The case against two former New Mexico police officers charged in the death of a homeless man ended in a mistrial Tuesday when jurors told the judge they were hopelessly deadlocked on the counts of second-degree murder. Judge Alisa Hadfield declared the mistrial at the end of the third day of deliberations in the case against Keith Sandy and Dominique Perez. Nine jurors wanted to acquit the men, and three were holding out for a guilty verdict. Hadfield repeatedly asked the jurors if further deliberations would be fruitful and they responded: “No, your honor.”
The trial in Albuquerque marked a rare effort by prosecutors to bring murder charges against officers, coming at a time when police shootings have rocked cities nationwide. Special Prosecutor Randi McGinn said it would be up to the district attorney in Albuquerque to decide whether to retry the case. The courtroom was silent as the judge announced the mistrial, and the defendants left court without making a comment. Albuquerque police union members were seen tapping other officers on the shoulder and hugging each other after the news.
Sandy and Perez shot mentally ill, homeless camper James Boyd in 2014 after receiving complaints he was acting erratically on a rocky hillside. They were among 19 officers who swarmed the area with rifles, tactical gear, flash grenades, stun guns and K-9 units, a show of force that the prosecutor questioned throughout the trial.
The defendants, who are no longer on the force, said they opened fire because Boyd had two pocket knives and they believed he posed a deadly threat to a K-9 handler who had lost control of his police service dog and chased the animal, bringing him within 9 to 12 feet of Boyd. If convicted, Sandy, 41, and Perez, 35, could have face a minimum of 15 years of probation and up to 15 years in prison for second-degree murder.
The mistrial followed 12 days of testimony that included the two former officers taking the witness stand to defend their actions and prosecutors outlining a series of fateful moves by police that escalated the encounter before Boyd’s death.
“No matter who you are, nobody should be above the law,” McGinn said during closing arguments. The case played out amid a national debate about police shootings and officers’ use of deadly force, including how to interact with mentally ill suspects.
Sandy and Perez were among 77 officers charged with murder or manslaughter in on-duty shooting deaths since 2005, according to data from Philip Stinson, a criminal justice professor at Bowling Green State University in Ohio. Twenty-six of those 77 officers were convicted.
Officers and police experts were called to testify in the Albuquerque trial, with a prosecutor quizzing them on how police should have handled the standoff based on department protocols _ starting with two officers with guns drawn responding to a report of Boyd’s illegal campsite. He drew the knives after they tried to pat him down, something the prosecutor said is known to agitate people with schizophrenia.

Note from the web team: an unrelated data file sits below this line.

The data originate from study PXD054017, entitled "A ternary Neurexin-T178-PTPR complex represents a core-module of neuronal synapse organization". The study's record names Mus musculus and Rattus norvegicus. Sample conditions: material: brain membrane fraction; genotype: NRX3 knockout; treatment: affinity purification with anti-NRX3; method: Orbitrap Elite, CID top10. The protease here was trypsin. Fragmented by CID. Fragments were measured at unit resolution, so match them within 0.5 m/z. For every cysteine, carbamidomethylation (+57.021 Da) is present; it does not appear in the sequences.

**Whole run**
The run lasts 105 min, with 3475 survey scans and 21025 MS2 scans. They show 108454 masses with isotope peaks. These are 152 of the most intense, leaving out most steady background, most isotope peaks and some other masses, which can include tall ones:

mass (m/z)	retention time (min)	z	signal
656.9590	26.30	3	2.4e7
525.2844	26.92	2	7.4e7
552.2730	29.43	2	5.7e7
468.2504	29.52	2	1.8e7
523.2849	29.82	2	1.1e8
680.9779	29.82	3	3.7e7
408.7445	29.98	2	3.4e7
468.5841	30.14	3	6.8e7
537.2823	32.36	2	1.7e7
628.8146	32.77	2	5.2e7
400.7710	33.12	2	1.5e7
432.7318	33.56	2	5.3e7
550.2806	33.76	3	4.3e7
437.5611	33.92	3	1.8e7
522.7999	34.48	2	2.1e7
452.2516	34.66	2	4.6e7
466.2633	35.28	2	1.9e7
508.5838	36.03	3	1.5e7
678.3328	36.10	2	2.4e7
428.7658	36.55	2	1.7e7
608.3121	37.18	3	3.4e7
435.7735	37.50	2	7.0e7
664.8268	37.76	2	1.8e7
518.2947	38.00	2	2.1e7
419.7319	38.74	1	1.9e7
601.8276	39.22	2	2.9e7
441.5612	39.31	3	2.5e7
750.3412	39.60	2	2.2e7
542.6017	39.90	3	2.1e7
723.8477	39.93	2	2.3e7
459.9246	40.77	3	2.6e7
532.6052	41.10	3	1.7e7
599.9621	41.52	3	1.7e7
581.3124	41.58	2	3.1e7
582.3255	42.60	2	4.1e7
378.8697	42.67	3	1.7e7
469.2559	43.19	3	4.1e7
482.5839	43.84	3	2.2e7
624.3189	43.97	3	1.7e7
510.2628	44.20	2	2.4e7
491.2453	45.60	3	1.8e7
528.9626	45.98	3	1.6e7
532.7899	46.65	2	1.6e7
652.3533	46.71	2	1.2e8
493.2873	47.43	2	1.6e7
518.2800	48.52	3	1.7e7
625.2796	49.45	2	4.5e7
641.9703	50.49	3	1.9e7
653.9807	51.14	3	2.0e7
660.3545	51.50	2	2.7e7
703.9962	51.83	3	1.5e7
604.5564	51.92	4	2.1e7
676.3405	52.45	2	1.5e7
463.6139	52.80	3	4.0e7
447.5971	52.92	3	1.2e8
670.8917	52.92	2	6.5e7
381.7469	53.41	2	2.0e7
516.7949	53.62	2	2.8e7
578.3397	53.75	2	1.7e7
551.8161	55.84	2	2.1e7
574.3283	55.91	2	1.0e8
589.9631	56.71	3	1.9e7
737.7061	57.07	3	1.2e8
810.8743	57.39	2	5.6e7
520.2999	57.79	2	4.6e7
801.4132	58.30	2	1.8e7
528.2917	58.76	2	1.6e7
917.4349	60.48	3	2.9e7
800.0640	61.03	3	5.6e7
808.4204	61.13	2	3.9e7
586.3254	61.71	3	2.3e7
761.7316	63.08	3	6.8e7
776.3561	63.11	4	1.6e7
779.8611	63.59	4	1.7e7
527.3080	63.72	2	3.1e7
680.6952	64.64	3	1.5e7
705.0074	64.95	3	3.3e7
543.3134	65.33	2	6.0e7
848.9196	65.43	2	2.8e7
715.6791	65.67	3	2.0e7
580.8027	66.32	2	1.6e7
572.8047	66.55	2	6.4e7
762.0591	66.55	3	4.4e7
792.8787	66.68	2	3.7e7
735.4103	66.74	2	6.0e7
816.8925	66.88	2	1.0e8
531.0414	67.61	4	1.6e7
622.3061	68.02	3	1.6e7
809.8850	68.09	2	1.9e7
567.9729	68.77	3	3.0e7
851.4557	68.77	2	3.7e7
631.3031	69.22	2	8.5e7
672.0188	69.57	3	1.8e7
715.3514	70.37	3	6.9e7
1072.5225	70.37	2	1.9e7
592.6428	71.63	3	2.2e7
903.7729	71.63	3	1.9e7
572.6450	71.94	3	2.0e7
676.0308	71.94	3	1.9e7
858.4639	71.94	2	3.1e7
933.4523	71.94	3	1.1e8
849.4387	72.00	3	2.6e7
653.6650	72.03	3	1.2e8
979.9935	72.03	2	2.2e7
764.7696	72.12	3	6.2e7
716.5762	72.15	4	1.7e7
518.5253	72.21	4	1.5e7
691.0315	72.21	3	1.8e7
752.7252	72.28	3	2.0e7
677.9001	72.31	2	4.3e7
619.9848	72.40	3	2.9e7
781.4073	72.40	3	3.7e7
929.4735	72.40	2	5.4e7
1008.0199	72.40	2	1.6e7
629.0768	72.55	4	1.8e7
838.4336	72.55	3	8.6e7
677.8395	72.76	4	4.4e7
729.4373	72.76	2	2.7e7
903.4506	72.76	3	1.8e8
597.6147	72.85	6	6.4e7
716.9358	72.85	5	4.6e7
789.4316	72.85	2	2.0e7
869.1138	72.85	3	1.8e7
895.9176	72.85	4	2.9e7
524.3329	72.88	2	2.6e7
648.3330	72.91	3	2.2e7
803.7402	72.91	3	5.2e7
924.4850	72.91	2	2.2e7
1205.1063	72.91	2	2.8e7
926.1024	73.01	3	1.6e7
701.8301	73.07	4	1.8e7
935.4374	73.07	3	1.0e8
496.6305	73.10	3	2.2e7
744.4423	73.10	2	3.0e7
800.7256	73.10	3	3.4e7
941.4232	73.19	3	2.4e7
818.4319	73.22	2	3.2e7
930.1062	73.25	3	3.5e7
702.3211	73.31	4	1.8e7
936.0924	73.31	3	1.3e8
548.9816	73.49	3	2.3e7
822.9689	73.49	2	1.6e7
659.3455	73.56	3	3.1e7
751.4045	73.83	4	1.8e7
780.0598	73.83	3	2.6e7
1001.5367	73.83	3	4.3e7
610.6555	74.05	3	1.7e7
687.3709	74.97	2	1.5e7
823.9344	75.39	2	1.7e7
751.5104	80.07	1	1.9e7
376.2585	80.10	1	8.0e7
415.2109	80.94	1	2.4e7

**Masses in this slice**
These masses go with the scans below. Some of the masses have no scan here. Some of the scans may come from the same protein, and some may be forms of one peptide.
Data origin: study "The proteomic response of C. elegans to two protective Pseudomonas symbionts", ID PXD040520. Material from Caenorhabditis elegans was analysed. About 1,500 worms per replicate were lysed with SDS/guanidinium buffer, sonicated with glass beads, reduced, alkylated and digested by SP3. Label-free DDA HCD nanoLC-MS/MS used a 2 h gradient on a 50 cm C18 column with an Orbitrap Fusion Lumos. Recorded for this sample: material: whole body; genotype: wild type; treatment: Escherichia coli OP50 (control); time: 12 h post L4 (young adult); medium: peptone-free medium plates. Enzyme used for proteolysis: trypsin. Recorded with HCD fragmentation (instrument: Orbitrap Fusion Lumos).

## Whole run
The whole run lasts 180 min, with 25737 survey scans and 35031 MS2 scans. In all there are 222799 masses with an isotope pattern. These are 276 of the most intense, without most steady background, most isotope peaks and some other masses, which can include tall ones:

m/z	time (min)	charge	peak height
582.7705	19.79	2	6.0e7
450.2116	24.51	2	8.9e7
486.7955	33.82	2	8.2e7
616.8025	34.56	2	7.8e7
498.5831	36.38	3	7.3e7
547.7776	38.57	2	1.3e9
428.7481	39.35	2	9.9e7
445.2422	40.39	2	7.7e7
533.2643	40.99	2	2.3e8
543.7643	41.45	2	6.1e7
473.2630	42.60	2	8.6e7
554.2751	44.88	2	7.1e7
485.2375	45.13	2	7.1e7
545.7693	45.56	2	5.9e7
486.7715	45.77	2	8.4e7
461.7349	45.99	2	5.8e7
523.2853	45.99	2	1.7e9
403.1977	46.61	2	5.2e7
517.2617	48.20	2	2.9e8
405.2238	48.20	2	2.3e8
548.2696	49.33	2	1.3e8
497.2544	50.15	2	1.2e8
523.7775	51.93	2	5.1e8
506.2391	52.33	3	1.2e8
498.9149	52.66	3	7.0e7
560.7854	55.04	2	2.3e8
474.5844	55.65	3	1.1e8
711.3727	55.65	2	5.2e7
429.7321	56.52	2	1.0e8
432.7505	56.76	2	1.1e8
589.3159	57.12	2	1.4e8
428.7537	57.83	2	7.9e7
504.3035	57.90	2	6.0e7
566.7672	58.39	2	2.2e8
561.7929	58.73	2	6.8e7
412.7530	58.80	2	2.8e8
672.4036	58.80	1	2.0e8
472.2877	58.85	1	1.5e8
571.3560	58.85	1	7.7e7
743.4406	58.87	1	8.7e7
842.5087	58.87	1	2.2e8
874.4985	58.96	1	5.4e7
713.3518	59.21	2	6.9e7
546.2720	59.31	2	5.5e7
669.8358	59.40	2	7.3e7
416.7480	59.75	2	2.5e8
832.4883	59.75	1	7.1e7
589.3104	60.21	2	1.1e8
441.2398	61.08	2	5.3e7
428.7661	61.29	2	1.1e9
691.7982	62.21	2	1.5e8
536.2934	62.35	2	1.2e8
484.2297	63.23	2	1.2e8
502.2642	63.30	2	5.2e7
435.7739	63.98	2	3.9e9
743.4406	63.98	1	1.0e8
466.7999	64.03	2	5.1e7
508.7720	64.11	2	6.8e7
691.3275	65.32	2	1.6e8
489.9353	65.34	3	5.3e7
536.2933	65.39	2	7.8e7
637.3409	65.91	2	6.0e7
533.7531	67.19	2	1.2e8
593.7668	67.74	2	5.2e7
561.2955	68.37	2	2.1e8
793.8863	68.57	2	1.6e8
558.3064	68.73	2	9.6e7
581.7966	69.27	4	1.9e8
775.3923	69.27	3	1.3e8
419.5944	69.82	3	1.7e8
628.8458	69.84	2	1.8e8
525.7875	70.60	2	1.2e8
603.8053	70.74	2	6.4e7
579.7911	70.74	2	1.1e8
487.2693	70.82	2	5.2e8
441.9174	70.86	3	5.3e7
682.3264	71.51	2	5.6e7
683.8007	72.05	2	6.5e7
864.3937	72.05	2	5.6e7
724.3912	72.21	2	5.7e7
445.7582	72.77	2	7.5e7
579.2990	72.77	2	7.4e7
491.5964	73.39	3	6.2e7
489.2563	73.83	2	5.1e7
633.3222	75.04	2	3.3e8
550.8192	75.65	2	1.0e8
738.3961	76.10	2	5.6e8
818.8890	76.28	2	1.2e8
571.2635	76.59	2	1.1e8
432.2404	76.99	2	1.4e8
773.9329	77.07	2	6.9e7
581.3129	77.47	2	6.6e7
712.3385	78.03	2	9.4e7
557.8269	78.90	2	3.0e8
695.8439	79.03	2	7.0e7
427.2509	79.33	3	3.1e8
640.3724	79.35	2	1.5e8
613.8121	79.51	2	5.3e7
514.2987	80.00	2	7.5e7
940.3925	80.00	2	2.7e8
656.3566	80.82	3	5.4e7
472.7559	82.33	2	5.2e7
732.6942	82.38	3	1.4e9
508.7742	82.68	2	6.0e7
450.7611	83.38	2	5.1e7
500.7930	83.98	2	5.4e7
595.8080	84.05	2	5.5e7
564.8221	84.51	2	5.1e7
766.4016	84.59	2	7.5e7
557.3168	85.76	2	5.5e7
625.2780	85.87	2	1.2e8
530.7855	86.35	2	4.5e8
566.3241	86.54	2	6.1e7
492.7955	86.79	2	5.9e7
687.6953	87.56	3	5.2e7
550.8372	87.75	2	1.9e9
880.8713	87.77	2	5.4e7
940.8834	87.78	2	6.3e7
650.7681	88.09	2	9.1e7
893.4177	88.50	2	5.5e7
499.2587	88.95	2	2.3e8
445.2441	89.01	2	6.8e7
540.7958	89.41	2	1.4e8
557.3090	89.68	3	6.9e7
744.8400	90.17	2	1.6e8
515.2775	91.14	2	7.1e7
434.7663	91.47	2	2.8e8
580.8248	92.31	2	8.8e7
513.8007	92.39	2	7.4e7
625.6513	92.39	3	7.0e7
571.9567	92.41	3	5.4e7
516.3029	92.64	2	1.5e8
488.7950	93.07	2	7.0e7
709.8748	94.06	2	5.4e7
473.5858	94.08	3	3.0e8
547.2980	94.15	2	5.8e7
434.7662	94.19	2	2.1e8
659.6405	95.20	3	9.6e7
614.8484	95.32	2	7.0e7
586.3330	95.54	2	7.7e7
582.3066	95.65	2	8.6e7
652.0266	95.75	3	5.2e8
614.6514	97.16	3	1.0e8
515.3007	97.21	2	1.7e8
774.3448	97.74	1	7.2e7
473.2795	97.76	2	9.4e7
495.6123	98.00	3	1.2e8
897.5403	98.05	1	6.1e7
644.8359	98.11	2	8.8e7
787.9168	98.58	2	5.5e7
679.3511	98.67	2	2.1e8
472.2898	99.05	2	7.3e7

Defense attorneys argued the case was not about how police handled the encounter but whether Sandy and Perez were justified in shooting Boyd, saying they were at the mercy of decisions made by higher-ranking officers and a system that had made them into default mental health professionals.
“What you have here are two officers who are basically captives of the decisions of others of how resources are allocated,” said Luis Robles, Perez’s attorney. The defense portrayed Boyd as a dangerous man with a history of violence that included prior assaults on officers. Sandy and Perez said police exhausted all options in negotiating with Boyd and had no other choice but to shoot once he made what they said was a menacing move toward the K-9 handler. Sandy shot Boyd twice in the arms, and Perez shot him in the back.
“These are the tense, uncertain, rapidly evolving circumstances they had to work with,” Robles said. “He had to make life-or-death decisions in moments.”
The shooting encapsulated the Albuquerque department’s troubles in the past several years. The US Justice Department investigated more than 20 deadly police shootings between 2010 and 2014, leading to court-ordered reforms that included a new use-of-force policy and SWAT and crisis intervention training.
Sandy was part of a team responding to the Boyd encounter that came under harsh criticism by the federal investigators over what they found to be a “culture of aggression” in the agency. Known as the Repeat Offenders Project, it was dismantled after the Justice Department investigation.
The agency also was found to have poor policies and training for officers encountering suspects who are mentally ill. Frustration with Albuquerque police reached a boiling point after Boyd’s shooting. Protesters shut down City Hall and clashed with police, who deployed tear gas.